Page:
Today (19 August: WordPress is 8 hours ahead of me!) has been designated World Humanitarian Day by the United Nations General Assembly ‘to coincide with the anniversary of the 2003 bombing of the United Nations headquarters in Baghdad, Iraq, which killed 22 UN staff’. From The Colonial Present:
The old Canal Hotel had been used as a base by UN weapons inspectors and sanctions monitors before the war – it became known as “the Sanctions Building” – and it remained a soft target after the UN mission moved in. Its local secretariat had refused high-level security in order to distance the mission from the fortified compounds of the occupying power. On August 19 a massive truck bomb exploded outside, devastating the building and a nearby hospital. At least 23 people were killed, including the UN special representative in Iraq, Sergio Vieira de Mello, and more than 100 injured, many of them seriously. Most Iraqis were appalled by the mass murder of civilians from many different countries, and there was considerable speculation about the identities and motives of those responsible for the atrocity. Although there were several reasons why the United Nations could have been the object of such an attack (UN-mandated sanctions and UN Security Council Resolution 1483 to name but two), the real target seemed to be the occupation itself. For the attack was a hideous reversal of the coalition’s own strategy of “shock and awe”. What one journalist described as “the horrifying spectacle of a major building in the capital blown apart” was designed not only to demonstrate the strength of the opposition but also to isolate the coalition through intimidation. Baghdad was already a city under siege, but the blast heightened the sense of impotence and vulnerability. The primary objective was to deter others from coming to the assistance of the coalition and hence to increase the burden of the occupation upon the United States.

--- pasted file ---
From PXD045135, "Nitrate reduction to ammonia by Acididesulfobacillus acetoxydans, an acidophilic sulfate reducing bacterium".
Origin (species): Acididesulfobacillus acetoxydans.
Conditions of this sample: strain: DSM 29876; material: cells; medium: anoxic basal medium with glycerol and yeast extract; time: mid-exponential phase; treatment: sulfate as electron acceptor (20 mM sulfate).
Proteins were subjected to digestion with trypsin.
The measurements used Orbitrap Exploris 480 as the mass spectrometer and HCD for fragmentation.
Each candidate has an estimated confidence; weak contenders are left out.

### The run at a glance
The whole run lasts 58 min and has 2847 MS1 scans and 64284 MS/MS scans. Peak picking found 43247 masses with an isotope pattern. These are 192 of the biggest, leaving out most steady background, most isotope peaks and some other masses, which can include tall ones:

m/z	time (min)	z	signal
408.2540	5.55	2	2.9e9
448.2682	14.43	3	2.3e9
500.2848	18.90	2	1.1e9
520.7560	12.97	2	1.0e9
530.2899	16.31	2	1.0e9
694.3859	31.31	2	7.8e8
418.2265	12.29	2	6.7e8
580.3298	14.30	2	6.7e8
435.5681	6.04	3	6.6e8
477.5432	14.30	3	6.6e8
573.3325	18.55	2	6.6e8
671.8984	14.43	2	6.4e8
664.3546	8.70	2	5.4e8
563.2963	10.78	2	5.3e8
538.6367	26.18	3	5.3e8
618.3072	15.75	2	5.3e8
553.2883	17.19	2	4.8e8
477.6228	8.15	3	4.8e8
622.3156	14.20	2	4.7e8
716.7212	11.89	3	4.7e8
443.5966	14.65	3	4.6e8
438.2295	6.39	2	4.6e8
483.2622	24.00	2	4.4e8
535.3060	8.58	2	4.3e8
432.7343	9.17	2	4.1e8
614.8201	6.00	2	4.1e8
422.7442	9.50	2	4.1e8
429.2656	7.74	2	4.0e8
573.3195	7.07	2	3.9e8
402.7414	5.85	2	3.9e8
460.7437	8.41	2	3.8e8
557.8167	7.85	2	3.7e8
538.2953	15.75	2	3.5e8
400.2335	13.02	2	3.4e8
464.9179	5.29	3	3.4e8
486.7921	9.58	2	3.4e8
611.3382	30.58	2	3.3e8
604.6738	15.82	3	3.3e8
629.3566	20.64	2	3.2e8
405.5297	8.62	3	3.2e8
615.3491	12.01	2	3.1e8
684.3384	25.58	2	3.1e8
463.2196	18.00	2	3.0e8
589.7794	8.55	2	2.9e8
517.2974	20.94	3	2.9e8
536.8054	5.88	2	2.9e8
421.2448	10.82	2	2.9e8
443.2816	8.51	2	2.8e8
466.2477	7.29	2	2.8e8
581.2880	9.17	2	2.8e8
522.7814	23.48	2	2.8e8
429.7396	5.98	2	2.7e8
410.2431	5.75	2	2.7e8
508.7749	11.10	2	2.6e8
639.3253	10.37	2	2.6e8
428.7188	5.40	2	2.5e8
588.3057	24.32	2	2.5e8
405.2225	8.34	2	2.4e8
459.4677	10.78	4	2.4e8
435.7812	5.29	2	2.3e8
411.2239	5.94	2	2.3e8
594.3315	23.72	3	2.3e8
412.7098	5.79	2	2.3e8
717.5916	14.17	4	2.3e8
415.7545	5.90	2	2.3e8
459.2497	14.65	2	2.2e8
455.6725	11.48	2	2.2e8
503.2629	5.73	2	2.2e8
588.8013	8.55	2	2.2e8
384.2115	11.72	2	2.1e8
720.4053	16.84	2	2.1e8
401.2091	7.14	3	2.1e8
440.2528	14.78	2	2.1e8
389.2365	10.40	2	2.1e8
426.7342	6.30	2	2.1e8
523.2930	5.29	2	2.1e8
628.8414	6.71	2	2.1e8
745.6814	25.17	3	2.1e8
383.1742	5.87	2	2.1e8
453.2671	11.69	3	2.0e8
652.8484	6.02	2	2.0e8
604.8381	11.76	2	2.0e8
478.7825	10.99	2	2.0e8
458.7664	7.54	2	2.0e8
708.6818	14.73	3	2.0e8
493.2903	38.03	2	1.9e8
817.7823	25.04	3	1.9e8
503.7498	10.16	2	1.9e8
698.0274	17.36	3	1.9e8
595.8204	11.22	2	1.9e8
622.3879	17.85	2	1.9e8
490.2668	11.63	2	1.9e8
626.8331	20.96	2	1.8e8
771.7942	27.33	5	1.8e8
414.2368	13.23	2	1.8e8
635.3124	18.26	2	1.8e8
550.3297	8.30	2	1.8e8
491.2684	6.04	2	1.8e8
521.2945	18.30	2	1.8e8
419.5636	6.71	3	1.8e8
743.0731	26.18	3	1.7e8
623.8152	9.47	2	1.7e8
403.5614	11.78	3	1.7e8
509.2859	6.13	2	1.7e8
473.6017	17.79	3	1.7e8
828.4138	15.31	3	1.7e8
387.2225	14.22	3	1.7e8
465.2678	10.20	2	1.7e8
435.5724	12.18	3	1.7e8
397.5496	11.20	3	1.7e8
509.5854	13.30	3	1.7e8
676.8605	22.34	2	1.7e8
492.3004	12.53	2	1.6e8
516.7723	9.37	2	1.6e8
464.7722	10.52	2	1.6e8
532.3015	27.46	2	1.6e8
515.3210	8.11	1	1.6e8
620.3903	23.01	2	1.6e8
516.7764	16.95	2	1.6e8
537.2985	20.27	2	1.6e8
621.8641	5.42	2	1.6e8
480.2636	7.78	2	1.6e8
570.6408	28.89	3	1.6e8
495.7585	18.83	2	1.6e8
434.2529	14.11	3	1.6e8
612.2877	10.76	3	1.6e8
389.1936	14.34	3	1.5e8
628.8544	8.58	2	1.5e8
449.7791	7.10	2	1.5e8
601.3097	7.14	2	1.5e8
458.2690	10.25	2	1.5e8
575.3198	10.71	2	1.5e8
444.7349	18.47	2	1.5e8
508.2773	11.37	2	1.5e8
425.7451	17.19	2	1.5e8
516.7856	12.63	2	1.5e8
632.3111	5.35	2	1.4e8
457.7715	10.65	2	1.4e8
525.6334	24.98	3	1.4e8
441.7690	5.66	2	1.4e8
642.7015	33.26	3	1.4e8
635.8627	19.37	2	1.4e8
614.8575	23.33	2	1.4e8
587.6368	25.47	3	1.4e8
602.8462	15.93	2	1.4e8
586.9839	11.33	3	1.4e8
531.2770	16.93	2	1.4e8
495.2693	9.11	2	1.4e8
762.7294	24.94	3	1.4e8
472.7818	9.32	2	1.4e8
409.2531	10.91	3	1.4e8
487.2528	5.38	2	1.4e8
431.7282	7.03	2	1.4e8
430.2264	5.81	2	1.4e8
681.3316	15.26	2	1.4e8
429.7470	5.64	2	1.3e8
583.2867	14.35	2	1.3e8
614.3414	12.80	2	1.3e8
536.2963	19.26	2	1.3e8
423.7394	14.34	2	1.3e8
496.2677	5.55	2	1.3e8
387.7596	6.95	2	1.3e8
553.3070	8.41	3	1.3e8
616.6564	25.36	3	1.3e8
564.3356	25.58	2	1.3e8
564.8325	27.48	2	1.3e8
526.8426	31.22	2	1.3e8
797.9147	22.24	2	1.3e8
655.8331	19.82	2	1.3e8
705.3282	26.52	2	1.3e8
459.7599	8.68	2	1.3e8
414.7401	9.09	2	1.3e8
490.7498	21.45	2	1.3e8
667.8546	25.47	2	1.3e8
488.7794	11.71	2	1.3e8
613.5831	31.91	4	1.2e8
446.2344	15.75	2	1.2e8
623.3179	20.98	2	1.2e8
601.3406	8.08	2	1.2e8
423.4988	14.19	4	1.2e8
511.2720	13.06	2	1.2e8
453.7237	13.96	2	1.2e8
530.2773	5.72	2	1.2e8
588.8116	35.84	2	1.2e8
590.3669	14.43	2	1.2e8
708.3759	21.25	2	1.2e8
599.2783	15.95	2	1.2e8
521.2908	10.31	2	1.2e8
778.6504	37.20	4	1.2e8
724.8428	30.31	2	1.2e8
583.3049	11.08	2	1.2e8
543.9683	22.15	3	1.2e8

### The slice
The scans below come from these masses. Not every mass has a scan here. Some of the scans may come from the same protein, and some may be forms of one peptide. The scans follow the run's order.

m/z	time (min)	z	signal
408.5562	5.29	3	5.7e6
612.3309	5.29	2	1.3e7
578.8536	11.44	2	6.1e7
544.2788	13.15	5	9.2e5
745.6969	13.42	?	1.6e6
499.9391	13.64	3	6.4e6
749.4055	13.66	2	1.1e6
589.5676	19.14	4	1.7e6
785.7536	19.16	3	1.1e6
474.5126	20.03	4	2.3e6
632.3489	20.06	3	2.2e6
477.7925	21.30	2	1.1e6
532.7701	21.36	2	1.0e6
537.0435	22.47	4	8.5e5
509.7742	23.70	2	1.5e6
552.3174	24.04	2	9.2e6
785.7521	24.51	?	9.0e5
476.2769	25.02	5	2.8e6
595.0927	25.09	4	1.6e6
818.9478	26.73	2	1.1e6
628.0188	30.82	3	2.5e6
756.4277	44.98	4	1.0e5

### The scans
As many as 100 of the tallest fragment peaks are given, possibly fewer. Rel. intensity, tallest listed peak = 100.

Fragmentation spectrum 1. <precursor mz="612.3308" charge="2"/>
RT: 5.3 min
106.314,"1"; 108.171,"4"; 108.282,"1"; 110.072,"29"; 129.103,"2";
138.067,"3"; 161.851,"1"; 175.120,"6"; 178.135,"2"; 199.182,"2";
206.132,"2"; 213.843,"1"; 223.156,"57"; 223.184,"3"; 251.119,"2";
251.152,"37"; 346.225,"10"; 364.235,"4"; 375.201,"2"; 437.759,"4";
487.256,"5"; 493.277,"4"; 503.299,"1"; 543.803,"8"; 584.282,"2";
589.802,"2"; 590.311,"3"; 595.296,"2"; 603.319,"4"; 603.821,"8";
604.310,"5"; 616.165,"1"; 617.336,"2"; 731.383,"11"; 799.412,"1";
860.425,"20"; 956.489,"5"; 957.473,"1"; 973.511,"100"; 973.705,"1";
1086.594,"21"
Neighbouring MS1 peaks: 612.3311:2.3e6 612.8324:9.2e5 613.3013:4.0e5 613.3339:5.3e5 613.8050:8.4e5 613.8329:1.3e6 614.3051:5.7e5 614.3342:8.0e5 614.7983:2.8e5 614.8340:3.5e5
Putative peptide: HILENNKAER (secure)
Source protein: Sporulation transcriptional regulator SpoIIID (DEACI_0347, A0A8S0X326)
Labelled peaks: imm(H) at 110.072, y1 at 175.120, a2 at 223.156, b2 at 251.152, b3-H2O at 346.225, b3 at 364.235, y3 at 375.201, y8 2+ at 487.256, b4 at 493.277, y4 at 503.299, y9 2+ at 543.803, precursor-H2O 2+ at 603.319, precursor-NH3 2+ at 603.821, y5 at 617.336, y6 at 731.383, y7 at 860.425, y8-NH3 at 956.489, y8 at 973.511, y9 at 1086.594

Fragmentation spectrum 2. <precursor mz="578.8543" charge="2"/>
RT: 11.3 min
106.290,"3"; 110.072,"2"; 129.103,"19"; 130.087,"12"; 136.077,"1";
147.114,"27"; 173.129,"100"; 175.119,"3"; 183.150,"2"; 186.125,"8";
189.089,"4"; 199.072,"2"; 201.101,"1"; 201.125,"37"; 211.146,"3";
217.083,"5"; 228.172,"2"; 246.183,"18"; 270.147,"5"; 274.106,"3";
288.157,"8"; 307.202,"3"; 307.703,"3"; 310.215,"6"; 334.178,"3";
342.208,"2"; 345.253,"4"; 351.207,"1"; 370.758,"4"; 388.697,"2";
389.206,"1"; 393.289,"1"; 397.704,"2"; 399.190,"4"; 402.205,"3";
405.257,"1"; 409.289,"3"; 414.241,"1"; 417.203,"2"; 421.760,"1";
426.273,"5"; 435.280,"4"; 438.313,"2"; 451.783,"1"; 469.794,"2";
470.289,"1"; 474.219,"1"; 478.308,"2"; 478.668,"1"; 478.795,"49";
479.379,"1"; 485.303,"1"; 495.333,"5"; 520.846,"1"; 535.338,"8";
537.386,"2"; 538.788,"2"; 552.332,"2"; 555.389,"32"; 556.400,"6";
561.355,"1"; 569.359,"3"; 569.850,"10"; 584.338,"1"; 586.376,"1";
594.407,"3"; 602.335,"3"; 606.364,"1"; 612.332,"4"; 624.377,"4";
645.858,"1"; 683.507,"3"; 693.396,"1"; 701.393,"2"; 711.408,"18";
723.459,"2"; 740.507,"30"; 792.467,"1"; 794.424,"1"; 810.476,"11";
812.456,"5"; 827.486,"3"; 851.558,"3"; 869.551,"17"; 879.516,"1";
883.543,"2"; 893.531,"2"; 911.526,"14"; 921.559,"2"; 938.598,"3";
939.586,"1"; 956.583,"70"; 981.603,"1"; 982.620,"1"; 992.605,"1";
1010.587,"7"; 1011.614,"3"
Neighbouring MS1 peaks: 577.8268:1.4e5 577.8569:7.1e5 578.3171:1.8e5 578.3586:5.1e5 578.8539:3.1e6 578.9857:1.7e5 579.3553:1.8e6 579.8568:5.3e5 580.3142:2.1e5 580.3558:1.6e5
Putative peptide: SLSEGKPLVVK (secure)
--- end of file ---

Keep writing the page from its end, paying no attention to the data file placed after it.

This year’s World Humanitarian Day campaign is called “I was here” but, as that awful anniversary ought to remind readers in the United States, the United Kingdom and elsewhere, “we were there“ too – and the main burden of the occupation fell upon the people of Iraq.
Iraq Body Count estimates that from 1 January 2003 through to 11 July 2012 (the latest date today for which figures are available) there were between 108,183 and 118,224 documented civilian deaths. IBC notes that ‘full analysis of the Iraqi War Logs released by Wikileaks may add 13,000 civilian deaths’. There have been several other projects that have tried to count and/or estimate deaths in Iraq, but the War Logs are particularly useful for suggesting the breakdown of total deaths:
The vast majority of casualties were indeed civilians, and the geography of their deaths was plotted on a number of websites from the Wikileaks data: Visualising data reviewed a number of these maps (with further links), and SpatialKey provided its own series of sobering maps. (For an interactive map of coalition casualties – pairing locations in Iraq with hometowns in the USA – see here). And Luke Condra, Jacob Shapiro and their colleagues have provided detailed quantitative analysis – using the IBC database and SIGACTS reports – in a series of papers, including”Who takes the blame? The strategic effects of collateral damage”, American Journal of Political Science 56 (1) (2012) 167-87 and currently available on open access here.